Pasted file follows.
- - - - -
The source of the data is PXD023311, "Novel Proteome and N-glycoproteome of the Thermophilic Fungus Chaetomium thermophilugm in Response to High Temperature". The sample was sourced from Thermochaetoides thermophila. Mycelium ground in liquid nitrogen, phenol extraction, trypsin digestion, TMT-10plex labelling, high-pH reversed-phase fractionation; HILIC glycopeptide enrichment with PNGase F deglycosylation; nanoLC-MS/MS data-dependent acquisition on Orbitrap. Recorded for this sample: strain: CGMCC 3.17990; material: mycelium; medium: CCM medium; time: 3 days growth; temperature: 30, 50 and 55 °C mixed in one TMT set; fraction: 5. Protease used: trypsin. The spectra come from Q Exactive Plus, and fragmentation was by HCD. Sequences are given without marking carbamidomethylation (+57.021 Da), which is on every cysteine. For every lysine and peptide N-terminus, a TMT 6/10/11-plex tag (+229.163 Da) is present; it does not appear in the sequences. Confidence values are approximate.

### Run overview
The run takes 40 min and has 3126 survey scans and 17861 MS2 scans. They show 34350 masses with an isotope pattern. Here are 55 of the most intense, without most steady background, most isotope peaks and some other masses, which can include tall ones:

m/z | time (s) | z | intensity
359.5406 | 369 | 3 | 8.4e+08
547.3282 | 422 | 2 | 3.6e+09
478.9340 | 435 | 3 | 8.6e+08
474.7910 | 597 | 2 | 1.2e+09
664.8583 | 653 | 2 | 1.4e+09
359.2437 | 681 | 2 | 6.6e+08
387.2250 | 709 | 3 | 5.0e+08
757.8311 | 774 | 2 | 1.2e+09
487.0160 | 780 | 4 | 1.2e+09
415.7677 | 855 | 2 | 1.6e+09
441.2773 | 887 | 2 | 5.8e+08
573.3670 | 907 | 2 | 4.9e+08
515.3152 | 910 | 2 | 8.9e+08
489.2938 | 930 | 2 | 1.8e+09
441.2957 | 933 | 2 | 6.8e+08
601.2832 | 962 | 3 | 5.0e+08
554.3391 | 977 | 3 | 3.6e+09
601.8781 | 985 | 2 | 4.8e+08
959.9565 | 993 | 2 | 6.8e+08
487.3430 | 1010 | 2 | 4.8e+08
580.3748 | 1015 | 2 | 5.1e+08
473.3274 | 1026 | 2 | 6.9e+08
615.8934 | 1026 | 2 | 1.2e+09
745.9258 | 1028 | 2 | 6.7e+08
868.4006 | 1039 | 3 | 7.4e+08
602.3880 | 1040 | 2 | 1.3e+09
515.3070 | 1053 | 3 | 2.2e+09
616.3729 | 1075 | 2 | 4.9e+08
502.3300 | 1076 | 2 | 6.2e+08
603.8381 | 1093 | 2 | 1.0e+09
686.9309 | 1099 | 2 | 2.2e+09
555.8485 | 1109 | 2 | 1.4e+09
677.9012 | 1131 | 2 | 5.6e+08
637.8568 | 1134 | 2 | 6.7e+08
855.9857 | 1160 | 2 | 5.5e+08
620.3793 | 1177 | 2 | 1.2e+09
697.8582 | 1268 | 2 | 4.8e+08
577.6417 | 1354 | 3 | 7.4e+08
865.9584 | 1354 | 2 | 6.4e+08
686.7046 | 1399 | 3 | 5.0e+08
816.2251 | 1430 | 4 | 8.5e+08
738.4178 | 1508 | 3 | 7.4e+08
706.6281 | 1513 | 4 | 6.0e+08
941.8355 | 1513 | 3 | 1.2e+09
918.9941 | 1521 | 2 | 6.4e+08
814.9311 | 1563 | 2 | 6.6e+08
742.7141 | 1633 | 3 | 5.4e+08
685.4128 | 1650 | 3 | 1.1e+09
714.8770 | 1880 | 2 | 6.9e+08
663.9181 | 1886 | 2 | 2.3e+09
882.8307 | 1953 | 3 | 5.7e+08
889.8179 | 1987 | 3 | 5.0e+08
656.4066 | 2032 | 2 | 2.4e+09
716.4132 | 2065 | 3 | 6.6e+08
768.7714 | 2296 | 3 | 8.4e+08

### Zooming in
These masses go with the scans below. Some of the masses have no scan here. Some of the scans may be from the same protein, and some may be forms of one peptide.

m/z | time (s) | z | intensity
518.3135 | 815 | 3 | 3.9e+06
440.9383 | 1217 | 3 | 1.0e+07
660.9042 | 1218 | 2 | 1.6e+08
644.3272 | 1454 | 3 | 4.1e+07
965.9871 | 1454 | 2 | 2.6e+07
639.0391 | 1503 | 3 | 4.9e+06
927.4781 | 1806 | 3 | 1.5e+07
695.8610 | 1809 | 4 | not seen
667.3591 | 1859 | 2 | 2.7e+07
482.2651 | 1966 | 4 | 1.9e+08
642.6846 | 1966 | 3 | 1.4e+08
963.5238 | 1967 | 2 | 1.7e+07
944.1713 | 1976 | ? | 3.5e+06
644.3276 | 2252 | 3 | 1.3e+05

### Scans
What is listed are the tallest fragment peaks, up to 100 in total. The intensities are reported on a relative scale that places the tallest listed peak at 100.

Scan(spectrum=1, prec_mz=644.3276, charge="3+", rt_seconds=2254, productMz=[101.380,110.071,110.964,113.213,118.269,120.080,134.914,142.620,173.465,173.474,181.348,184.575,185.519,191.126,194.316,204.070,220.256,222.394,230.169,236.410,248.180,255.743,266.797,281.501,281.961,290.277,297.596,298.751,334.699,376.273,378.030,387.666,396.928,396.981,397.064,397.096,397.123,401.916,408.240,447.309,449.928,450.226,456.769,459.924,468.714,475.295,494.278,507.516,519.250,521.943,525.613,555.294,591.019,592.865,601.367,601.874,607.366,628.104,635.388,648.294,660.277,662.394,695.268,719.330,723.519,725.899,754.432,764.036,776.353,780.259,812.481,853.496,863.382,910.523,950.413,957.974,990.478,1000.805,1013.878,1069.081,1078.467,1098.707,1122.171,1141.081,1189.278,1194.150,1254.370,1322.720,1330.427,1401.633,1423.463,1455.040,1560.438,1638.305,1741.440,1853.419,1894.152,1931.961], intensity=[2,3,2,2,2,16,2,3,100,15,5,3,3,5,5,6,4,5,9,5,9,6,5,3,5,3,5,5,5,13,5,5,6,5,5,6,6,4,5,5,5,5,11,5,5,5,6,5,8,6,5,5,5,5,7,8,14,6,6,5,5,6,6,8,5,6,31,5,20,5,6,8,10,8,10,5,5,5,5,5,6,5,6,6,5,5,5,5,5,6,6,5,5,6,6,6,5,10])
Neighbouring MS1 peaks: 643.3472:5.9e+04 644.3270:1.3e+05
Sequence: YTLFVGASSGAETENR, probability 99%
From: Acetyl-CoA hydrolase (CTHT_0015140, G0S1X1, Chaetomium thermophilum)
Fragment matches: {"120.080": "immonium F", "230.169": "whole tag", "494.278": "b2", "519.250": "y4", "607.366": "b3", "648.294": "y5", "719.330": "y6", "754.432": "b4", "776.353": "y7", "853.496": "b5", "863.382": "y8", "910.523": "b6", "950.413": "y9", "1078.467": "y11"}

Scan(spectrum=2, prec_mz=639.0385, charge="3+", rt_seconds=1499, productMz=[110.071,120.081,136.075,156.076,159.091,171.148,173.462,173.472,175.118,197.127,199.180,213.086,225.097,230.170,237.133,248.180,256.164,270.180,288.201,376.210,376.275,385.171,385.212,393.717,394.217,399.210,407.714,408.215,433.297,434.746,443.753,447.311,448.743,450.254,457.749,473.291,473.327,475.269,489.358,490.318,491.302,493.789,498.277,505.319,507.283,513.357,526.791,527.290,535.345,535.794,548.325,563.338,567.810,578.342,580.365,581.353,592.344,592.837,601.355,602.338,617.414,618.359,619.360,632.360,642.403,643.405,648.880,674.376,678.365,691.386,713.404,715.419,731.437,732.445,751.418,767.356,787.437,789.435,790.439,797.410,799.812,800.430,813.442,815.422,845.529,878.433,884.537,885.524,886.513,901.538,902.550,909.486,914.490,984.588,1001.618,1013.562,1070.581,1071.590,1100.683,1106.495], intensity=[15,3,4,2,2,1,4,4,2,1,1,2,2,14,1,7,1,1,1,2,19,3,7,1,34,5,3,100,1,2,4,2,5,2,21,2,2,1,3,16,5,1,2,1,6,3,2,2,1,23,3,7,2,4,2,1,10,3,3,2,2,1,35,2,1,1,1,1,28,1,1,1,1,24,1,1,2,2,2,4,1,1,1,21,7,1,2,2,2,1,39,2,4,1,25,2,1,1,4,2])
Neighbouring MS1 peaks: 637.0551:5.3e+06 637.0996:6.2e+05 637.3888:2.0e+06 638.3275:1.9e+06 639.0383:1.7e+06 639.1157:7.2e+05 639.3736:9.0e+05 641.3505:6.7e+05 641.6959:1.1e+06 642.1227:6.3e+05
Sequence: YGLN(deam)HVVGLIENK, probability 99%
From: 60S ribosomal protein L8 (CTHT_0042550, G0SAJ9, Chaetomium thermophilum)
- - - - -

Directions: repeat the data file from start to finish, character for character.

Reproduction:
The source of the data is PXD023311, "Novel Proteome and N-glycoproteome of the Thermophilic Fungus Chaetomium thermophilugm in Response to High Temperature". The sample was sourced from Thermochaetoides thermophila. Mycelium ground in liquid nitrogen, phenol extraction, trypsin digestion, TMT-10plex labelling, high-pH reversed-phase fractionation; HILIC glycopeptide enrichment with PNGase F deglycosylation; nanoLC-MS/MS data-dependent acquisition on Orbitrap. Recorded for this sample: strain: CGMCC 3.17990; material: mycelium; medium: CCM medium; time: 3 days growth; temperature: 30, 50 and 55 °C mixed in one TMT set; fraction: 5. Protease used: trypsin. The spectra come from Q Exactive Plus, and fragmentation was by HCD. Sequences are given without marking carbamidomethylation (+57.021 Da), which is on every cysteine. For every lysine and peptide N-terminus, a TMT 6/10/11-plex tag (+229.163 Da) is present; it does not appear in the sequences. Confidence values are approximate.

### Run overview
The run takes 40 min and has 3126 survey scans and 17861 MS2 scans. They show 34350 masses with an isotope pattern. Here are 55 of the most intense, without most steady background, most isotope peaks and some other masses, which can include tall ones:

m/z | time (s) | z | intensity
359.5406 | 369 | 3 | 8.4e+08
547.3282 | 422 | 2 | 3.6e+09
478.9340 | 435 | 3 | 8.6e+08
474.7910 | 597 | 2 | 1.2e+09
664.8583 | 653 | 2 | 1.4e+09
359.2437 | 681 | 2 | 6.6e+08
387.2250 | 709 | 3 | 5.0e+08
757.8311 | 774 | 2 | 1.2e+09
487.0160 | 780 | 4 | 1.2e+09
415.7677 | 855 | 2 | 1.6e+09
441.2773 | 887 | 2 | 5.8e+08
573.3670 | 907 | 2 | 4.9e+08
515.3152 | 910 | 2 | 8.9e+08
489.2938 | 930 | 2 | 1.8e+09
441.2957 | 933 | 2 | 6.8e+08
601.2832 | 962 | 3 | 5.0e+08
554.3391 | 977 | 3 | 3.6e+09
601.8781 | 985 | 2 | 4.8e+08
959.9565 | 993 | 2 | 6.8e+08
487.3430 | 1010 | 2 | 4.8e+08
580.3748 | 1015 | 2 | 5.1e+08
473.3274 | 1026 | 2 | 6.9e+08
615.8934 | 1026 | 2 | 1.2e+09
745.9258 | 1028 | 2 | 6.7e+08
868.4006 | 1039 | 3 | 7.4e+08
602.3880 | 1040 | 2 | 1.3e+09
515.3070 | 1053 | 3 | 2.2e+09
616.3729 | 1075 | 2 | 4.9e+08
502.3300 | 1076 | 2 | 6.2e+08
603.8381 | 1093 | 2 | 1.0e+09
686.9309 | 1099 | 2 | 2.2e+09
555.8485 | 1109 | 2 | 1.4e+09
677.9012 | 1131 | 2 | 5.6e+08
637.8568 | 1134 | 2 | 6.7e+08
855.9857 | 1160 | 2 | 5.5e+08
620.3793 | 1177 | 2 | 1.2e+09
697.8582 | 1268 | 2 | 4.8e+08
577.6417 | 1354 | 3 | 7.4e+08
865.9584 | 1354 | 2 | 6.4e+08
686.7046 | 1399 | 3 | 5.0e+08
816.2251 | 1430 | 4 | 8.5e+08
738.4178 | 1508 | 3 | 7.4e+08
706.6281 | 1513 | 4 | 6.0e+08
941.8355 | 1513 | 3 | 1.2e+09
918.9941 | 1521 | 2 | 6.4e+08
814.9311 | 1563 | 2 | 6.6e+08
742.7141 | 1633 | 3 | 5.4e+08
685.4128 | 1650 | 3 | 1.1e+09
714.8770 | 1880 | 2 | 6.9e+08
663.9181 | 1886 | 2 | 2.3e+09
882.8307 | 1953 | 3 | 5.7e+08
889.8179 | 1987 | 3 | 5.0e+08
656.4066 | 2032 | 2 | 2.4e+09
716.4132 | 2065 | 3 | 6.6e+08
768.7714 | 2296 | 3 | 8.4e+08

### Zooming in
These masses go with the scans below. Some of the masses have no scan here. Some of the scans may be from the same protein, and some may be forms of one peptide.

m/z | time (s) | z | intensity
518.3135 | 815 | 3 | 3.9e+06
440.9383 | 1217 | 3 | 1.0e+07
660.9042 | 1218 | 2 | 1.6e+08
644.3272 | 1454 | 3 | 4.1e+07
965.9871 | 1454 | 2 | 2.6e+07
639.0391 | 1503 | 3 | 4.9e+06
927.4781 | 1806 | 3 | 1.5e+07
695.8610 | 1809 | 4 | not seen
667.3591 | 1859 | 2 | 2.7e+07
482.2651 | 1966 | 4 | 1.9e+08
642.6846 | 1966 | 3 | 1.4e+08
963.5238 | 1967 | 2 | 1.7e+07
944.1713 | 1976 | ? | 3.5e+06
644.3276 | 2252 | 3 | 1.3e+05

### Scans
What is listed are the tallest fragment peaks, up to 100 in total. The intensities are reported on a relative scale that places the tallest listed peak at 100.

Scan(spectrum=1, prec_mz=644.3276, charge="3+", rt_seconds=2254, productMz=[101.380,110.071,110.964,113.213,118.269,120.080,134.914,142.620,173.465,173.474,181.348,184.575,185.519,191.126,194.316,204.070,220.256,222.394,230.169,236.410,248.180,255.743,266.797,281.501,281.961,290.277,297.596,298.751,334.699,376.273,378.030,387.666,396.928,396.981,397.064,397.096,397.123,401.916,408.240,447.309,449.928,450.226,456.769,459.924,468.714,475.295,494.278,507.516,519.250,521.943,525.613,555.294,591.019,592.865,601.367,601.874,607.366,628.104,635.388,648.294,660.277,662.394,695.268,719.330,723.519,725.899,754.432,764.036,776.353,780.259,812.481,853.496,863.382,910.523,950.413,957.974,990.478,1000.805,1013.878,1069.081,1078.467,1098.707,1122.171,1141.081,1189.278,1194.150,1254.370,1322.720,1330.427,1401.633,1423.463,1455.040,1560.438,1638.305,1741.440,1853.419,1894.152,1931.961], intensity=[2,3,2,2,2,16,2,3,100,15,5,3,3,5,5,6,4,5,9,5,9,6,5,3,5,3,5,5,5,13,5,5,6,5,5,6,6,4,5,5,5,5,11,5,5,5,6,5,8,6,5,5,5,5,7,8,14,6,6,5,5,6,6,8,5,6,31,5,20,5,6,8,10,8,10,5,5,5,5,5,6,5,6,6,5,5,5,5,5,6,6,5,5,6,6,6,5,10])
Neighbouring MS1 peaks: 643.3472:5.9e+04 644.3270:1.3e+05
Sequence: YTLFVGASSGAETENR, probability 99%
From: Acetyl-CoA hydrolase (CTHT_0015140, G0S1X1, Chaetomium thermophilum)
Fragment matches: {"120.080": "immonium F", "230.169": "whole tag", "494.278": "b2", "519.250": "y4", "607.366": "b3", "648.294": "y5", "719.330": "y6", "754.432": "b4", "776.353": "y7", "853.496": "b5", "863.382": "y8", "910.523": "b6", "950.413": "y9", "1078.467": "y11"}

Scan(spectrum=2, prec_mz=639.0385, charge="3+", rt_seconds=1499, productMz=[110.071,120.081,136.075,156.076,159.091,171.148,173.462,173.472,175.118,197.127,199.180,213.086,225.097,230.170,237.133,248.180,256.164,270.180,288.201,376.210,376.275,385.171,385.212,393.717,394.217,399.210,407.714,408.215,433.297,434.746,443.753,447.311,448.743,450.254,457.749,473.291,473.327,475.269,489.358,490.318,491.302,493.789,498.277,505.319,507.283,513.357,526.791,527.290,535.345,535.794,548.325,563.338,567.810,578.342,580.365,581.353,592.344,592.837,601.355,602.338,617.414,618.359,619.360,632.360,642.403,643.405,648.880,674.376,678.365,691.386,713.404,715.419,731.437,732.445,751.418,767.356,787.437,789.435,790.439,797.410,799.812,800.430,813.442,815.422,845.529,878.433,884.537,885.524,886.513,901.538,902.550,909.486,914.490,984.588,1001.618,1013.562,1070.581,1071.590,1100.683,1106.495], intensity=[15,3,4,2,2,1,4,4,2,1,1,2,2,14,1,7,1,1,1,2,19,3,7,1,34,5,3,100,1,2,4,2,5,2,21,2,2,1,3,16,5,1,2,1,6,3,2,2,1,23,3,7,2,4,2,1,10,3,3,2,2,1,35,2,1,1,1,1,28,1,1,1,1,24,1,1,2,2,2,4,1,1,1,21,7,1,2,2,2,1,39,2,4,1,25,2,1,1,4,2])
Neighbouring MS1 peaks: 637.0551:5.3e+06 637.0996:6.2e+05 637.3888:2.0e+06 638.3275:1.9e+06 639.0383:1.7e+06 639.1157:7.2e+05 639.3736:9.0e+05 641.3505:6.7e+05 641.6959:1.1e+06 642.1227:6.3e+05
Sequence: YGLN(deam)HVVGLIENK, probability 99%
From: 60S ribosomal protein L8 (CTHT_0042550, G0SAJ9, Chaetomium thermophilum)